Grace Wales Bonner: A Time for New Dreams at Serpentine Sackler Gallery
Since graduating from Central Saint Martins in 2014, Grace Wales Bonner – acclaimed for the way in which she explores identity and self-expression – has quickly risen to become one of the most exciting new lights in the British fashion firmament. In 2016 the British Jamaican artist received the LVMH Young Designer of the Year award. Over the next four weeks, the Serpentine Sackler Gallery provides the setting for a compelling exhibition designed by Wales Bonner herself which will culminate in the presentation of her Autumn/Winter 2019 collection, Mumbo Jumbo. This show is to be the first of a new series of annual short-term projects at the Serpentine to bring “interdisciplinary practice” to the gallery.
A Time for New Dreams, taking its title from poet and novelist Ben Okri’s 2011 volume of essays of the same name, showcases the artist’s characteristically multi-layered approach to her practice, incorporating cultural, artistic, musical and literary influences.
This new display examines spirituality, mysticism, ritual, rhythm and magical resonances from a black cultural perspective, along with aesthetic practices. The exhibition takes the form of a series of shrines created by international black artists with whom the designer has collaborated. Wales Bonner often works with artists, writers and performers for her award-winning collections and has done so again here. The gallery has been transformed into a spiritual domain, with each contributor creating a highly personal shrine reflecting upon their ancestry and sources of inspiration.
There is much for the visitor to experience here in what is a multi-sensory show. American musician, mystic and “laughter meditation practitioner” Laraajii is giving a series of performances and workshops during the opening days of the exhibition. On the opening night, his performance drew a large number of visitors, although the potential for meditative intimacy was perhaps undermined by the sheer volume of people.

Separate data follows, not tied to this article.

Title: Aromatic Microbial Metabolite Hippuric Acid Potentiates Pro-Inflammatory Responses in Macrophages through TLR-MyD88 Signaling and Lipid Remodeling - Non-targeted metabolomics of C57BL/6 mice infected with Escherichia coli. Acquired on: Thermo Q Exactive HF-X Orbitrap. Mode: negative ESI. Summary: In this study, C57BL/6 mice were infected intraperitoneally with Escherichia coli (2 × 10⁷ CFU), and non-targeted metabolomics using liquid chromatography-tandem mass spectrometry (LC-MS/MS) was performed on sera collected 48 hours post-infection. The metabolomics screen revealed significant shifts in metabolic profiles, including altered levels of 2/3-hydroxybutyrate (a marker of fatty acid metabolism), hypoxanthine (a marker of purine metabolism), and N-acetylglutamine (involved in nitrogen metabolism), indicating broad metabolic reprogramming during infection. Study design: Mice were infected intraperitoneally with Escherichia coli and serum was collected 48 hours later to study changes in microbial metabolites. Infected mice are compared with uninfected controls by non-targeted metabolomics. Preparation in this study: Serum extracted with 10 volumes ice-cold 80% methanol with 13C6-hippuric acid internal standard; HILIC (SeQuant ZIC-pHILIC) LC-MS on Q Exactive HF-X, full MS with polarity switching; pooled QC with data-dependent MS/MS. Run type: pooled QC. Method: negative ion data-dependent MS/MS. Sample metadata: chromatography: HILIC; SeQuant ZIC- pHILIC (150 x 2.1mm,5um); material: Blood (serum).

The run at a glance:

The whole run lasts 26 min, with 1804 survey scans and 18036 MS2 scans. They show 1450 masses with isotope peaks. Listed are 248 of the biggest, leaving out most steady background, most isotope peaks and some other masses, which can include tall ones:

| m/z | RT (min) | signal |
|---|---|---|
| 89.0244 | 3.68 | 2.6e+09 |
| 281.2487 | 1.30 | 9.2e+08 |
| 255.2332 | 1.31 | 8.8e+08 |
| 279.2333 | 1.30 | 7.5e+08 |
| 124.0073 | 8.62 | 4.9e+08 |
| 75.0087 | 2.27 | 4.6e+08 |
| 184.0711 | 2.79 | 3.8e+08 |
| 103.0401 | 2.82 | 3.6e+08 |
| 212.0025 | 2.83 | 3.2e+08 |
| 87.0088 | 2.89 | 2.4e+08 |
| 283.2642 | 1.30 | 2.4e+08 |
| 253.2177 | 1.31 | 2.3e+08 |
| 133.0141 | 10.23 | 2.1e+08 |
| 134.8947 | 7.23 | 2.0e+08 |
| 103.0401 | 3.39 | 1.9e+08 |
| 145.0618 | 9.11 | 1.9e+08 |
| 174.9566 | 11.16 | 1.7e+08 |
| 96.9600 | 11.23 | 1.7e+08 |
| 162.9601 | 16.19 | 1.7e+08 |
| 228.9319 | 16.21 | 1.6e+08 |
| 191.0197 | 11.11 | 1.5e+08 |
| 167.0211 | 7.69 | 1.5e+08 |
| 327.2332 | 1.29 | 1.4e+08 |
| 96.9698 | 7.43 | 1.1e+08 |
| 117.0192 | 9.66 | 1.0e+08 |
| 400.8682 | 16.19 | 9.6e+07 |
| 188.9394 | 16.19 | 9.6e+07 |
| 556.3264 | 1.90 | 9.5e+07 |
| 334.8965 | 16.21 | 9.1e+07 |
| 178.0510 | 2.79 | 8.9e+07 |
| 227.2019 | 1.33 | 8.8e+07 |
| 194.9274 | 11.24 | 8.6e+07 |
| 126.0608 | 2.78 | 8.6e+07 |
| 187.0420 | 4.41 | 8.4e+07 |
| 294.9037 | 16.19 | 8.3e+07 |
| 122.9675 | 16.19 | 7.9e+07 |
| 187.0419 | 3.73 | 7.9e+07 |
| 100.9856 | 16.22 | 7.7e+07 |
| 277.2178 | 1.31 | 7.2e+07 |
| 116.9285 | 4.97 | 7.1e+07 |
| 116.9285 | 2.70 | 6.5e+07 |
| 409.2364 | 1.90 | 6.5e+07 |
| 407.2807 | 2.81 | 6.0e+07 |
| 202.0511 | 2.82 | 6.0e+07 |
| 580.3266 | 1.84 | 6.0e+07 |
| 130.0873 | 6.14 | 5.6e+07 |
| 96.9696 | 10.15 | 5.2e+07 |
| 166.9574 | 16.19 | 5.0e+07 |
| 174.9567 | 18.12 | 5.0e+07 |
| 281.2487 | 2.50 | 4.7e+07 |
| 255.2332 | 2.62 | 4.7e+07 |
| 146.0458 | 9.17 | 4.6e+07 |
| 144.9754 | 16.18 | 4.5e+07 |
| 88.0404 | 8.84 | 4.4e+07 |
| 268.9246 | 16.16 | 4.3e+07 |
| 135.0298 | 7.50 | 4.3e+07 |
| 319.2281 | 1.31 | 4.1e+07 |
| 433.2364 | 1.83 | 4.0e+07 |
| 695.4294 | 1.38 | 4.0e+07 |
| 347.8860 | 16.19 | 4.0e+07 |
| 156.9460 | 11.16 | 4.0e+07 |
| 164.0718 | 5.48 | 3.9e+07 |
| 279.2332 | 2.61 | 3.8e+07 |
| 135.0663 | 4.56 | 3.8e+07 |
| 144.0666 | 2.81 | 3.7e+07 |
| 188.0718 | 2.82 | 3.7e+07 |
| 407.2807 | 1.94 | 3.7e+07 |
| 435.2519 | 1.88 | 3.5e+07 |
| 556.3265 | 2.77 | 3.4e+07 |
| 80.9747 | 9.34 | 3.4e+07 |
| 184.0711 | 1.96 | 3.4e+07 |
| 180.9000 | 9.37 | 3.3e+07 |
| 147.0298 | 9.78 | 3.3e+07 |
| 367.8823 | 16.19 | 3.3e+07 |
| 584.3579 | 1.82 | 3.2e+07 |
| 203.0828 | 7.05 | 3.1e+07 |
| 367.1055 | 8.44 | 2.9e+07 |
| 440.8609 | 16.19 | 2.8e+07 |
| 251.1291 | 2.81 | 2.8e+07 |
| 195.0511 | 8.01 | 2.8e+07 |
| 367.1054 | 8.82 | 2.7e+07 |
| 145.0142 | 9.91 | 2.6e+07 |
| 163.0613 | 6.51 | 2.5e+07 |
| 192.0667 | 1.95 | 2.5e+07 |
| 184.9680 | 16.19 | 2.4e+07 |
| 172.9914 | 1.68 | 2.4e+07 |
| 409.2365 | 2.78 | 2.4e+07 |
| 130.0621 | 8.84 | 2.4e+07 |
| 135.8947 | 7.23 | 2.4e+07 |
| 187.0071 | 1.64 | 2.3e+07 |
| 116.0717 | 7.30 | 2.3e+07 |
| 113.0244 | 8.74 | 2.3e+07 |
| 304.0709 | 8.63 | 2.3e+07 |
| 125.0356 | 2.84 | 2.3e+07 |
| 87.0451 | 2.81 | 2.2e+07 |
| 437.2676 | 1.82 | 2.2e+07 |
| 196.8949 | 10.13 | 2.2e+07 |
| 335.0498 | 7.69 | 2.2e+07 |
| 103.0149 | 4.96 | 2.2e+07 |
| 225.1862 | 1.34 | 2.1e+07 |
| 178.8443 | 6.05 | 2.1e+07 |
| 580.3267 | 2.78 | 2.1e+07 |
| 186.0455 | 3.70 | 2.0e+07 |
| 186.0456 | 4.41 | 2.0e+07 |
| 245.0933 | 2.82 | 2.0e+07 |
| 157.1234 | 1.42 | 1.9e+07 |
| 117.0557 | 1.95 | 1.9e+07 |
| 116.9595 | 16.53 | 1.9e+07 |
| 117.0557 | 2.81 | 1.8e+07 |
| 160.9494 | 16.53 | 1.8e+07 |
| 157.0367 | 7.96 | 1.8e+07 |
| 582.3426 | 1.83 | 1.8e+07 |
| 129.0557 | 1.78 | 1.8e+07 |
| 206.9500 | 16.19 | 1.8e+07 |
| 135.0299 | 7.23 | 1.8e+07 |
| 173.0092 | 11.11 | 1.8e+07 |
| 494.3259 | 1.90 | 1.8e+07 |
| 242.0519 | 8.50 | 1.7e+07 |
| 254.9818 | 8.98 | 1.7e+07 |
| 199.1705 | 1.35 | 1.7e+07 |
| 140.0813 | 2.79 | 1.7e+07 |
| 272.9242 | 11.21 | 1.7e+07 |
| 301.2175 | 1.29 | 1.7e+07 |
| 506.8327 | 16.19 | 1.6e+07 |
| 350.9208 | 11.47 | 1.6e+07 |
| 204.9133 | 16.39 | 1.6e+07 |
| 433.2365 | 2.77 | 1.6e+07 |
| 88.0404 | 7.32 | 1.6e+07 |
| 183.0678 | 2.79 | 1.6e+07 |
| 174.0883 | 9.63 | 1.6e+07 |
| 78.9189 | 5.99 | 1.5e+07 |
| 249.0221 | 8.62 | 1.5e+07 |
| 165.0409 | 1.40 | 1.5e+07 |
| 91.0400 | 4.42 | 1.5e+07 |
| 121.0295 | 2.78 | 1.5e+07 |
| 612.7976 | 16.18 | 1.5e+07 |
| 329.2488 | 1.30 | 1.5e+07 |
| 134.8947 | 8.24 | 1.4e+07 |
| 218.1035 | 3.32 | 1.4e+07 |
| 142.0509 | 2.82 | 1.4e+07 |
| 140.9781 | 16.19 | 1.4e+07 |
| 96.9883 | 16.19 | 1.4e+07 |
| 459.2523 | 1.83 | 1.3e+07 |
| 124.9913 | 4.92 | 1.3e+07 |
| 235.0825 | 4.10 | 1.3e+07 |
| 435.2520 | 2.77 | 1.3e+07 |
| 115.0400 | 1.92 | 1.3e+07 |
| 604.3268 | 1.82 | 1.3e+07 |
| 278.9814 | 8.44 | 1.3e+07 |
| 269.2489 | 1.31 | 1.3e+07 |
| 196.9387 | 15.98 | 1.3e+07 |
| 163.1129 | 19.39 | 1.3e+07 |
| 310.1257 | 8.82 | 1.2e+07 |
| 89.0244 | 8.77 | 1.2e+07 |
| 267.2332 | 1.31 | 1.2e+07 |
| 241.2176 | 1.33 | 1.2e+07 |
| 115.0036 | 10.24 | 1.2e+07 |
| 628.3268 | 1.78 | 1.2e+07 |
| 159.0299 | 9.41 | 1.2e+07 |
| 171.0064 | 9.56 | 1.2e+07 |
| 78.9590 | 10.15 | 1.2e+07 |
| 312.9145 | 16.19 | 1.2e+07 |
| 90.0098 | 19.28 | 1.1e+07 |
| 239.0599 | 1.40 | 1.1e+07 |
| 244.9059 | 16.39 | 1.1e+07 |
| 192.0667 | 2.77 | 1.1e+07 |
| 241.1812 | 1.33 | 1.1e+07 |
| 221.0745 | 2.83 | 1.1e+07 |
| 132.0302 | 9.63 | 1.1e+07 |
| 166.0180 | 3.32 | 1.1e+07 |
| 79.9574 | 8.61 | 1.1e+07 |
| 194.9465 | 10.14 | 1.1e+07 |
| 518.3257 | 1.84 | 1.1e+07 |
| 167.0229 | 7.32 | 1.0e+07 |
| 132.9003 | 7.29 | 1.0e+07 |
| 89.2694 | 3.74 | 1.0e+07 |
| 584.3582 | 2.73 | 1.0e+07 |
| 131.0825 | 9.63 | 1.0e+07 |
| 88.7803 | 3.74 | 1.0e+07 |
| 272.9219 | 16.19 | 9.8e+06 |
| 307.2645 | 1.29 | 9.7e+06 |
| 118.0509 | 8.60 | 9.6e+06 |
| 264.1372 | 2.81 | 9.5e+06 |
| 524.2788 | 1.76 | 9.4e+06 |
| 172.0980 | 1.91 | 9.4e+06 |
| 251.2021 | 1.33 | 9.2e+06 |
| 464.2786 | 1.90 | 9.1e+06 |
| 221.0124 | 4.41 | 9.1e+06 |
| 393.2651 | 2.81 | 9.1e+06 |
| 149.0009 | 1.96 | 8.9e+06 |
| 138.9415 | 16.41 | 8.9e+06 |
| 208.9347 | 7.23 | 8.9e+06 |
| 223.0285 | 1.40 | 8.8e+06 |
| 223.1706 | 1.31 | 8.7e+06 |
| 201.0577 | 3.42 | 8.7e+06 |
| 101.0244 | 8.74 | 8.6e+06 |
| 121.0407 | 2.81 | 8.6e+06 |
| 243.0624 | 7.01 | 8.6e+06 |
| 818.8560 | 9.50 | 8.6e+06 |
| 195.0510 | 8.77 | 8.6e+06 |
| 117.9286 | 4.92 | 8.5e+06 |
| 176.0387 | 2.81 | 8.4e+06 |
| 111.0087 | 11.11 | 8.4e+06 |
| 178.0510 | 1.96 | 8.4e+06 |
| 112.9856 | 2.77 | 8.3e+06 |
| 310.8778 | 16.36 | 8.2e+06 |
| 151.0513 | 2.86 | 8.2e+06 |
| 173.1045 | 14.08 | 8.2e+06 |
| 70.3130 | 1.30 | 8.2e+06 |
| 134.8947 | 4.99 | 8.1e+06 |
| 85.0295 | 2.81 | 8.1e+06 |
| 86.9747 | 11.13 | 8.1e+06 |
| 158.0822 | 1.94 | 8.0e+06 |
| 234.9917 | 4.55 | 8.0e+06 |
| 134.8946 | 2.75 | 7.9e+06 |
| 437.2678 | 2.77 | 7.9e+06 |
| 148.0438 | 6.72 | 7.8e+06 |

The core threads of the collation are black identity and ritual mysticism. At the entrance of the exhibition, one finds a dreamscape installation by Rashid Johnson featuring two daybeds covered in animal skins, each set on carpets. The artist refers to the exoticisation of African aesthetics whilst also encouraging contemplation and reflection.
Franco-Canadian artist Kapwani Kiwanga focuses on anti-colonial struggle and its memory in Flowers for Africa (2012-present). Floral sculptures reference four documented images of ceremonies from the past held to celebrate the independence of an African country. The flowers revive a particular moment, their inevitable wilting at the end of the show’s run a visual metaphor for the fading memory of that same historical event.
Wales Bonner’s own shrine unites material by and in consideration of an array of artists, writers and musicians, including James Hampton, the Black Audio Film Collective and Okri. Elsewhere, American artist Eric N Mack has contributed impressive assemblages of multi-coloured fabrics that resemble tents or a market place. Wales Bonner has also included the work of the late photographer Rotimi Fani-Kayode, whose images of nude black figures evoke black homosexual identity. Texts by Okri appear on the walls of the gallery throughout.
This absorbing exhibition ultimately enhances Wales Bonner’s reputation as a cultural polymath. It’s a richly sensual installation, referencing the images and rhythms of rituals and ceremonies from all over the world and entering them into dialogue, whilst also posing important questions about black cultural identity.
Photos: Erol Birsen
Grace Wales Bonner: A Time for New Dreams is at Serpentine Sackler Gallery from 19th January until 16th February 2019. For further information visit the exhibition’s website here.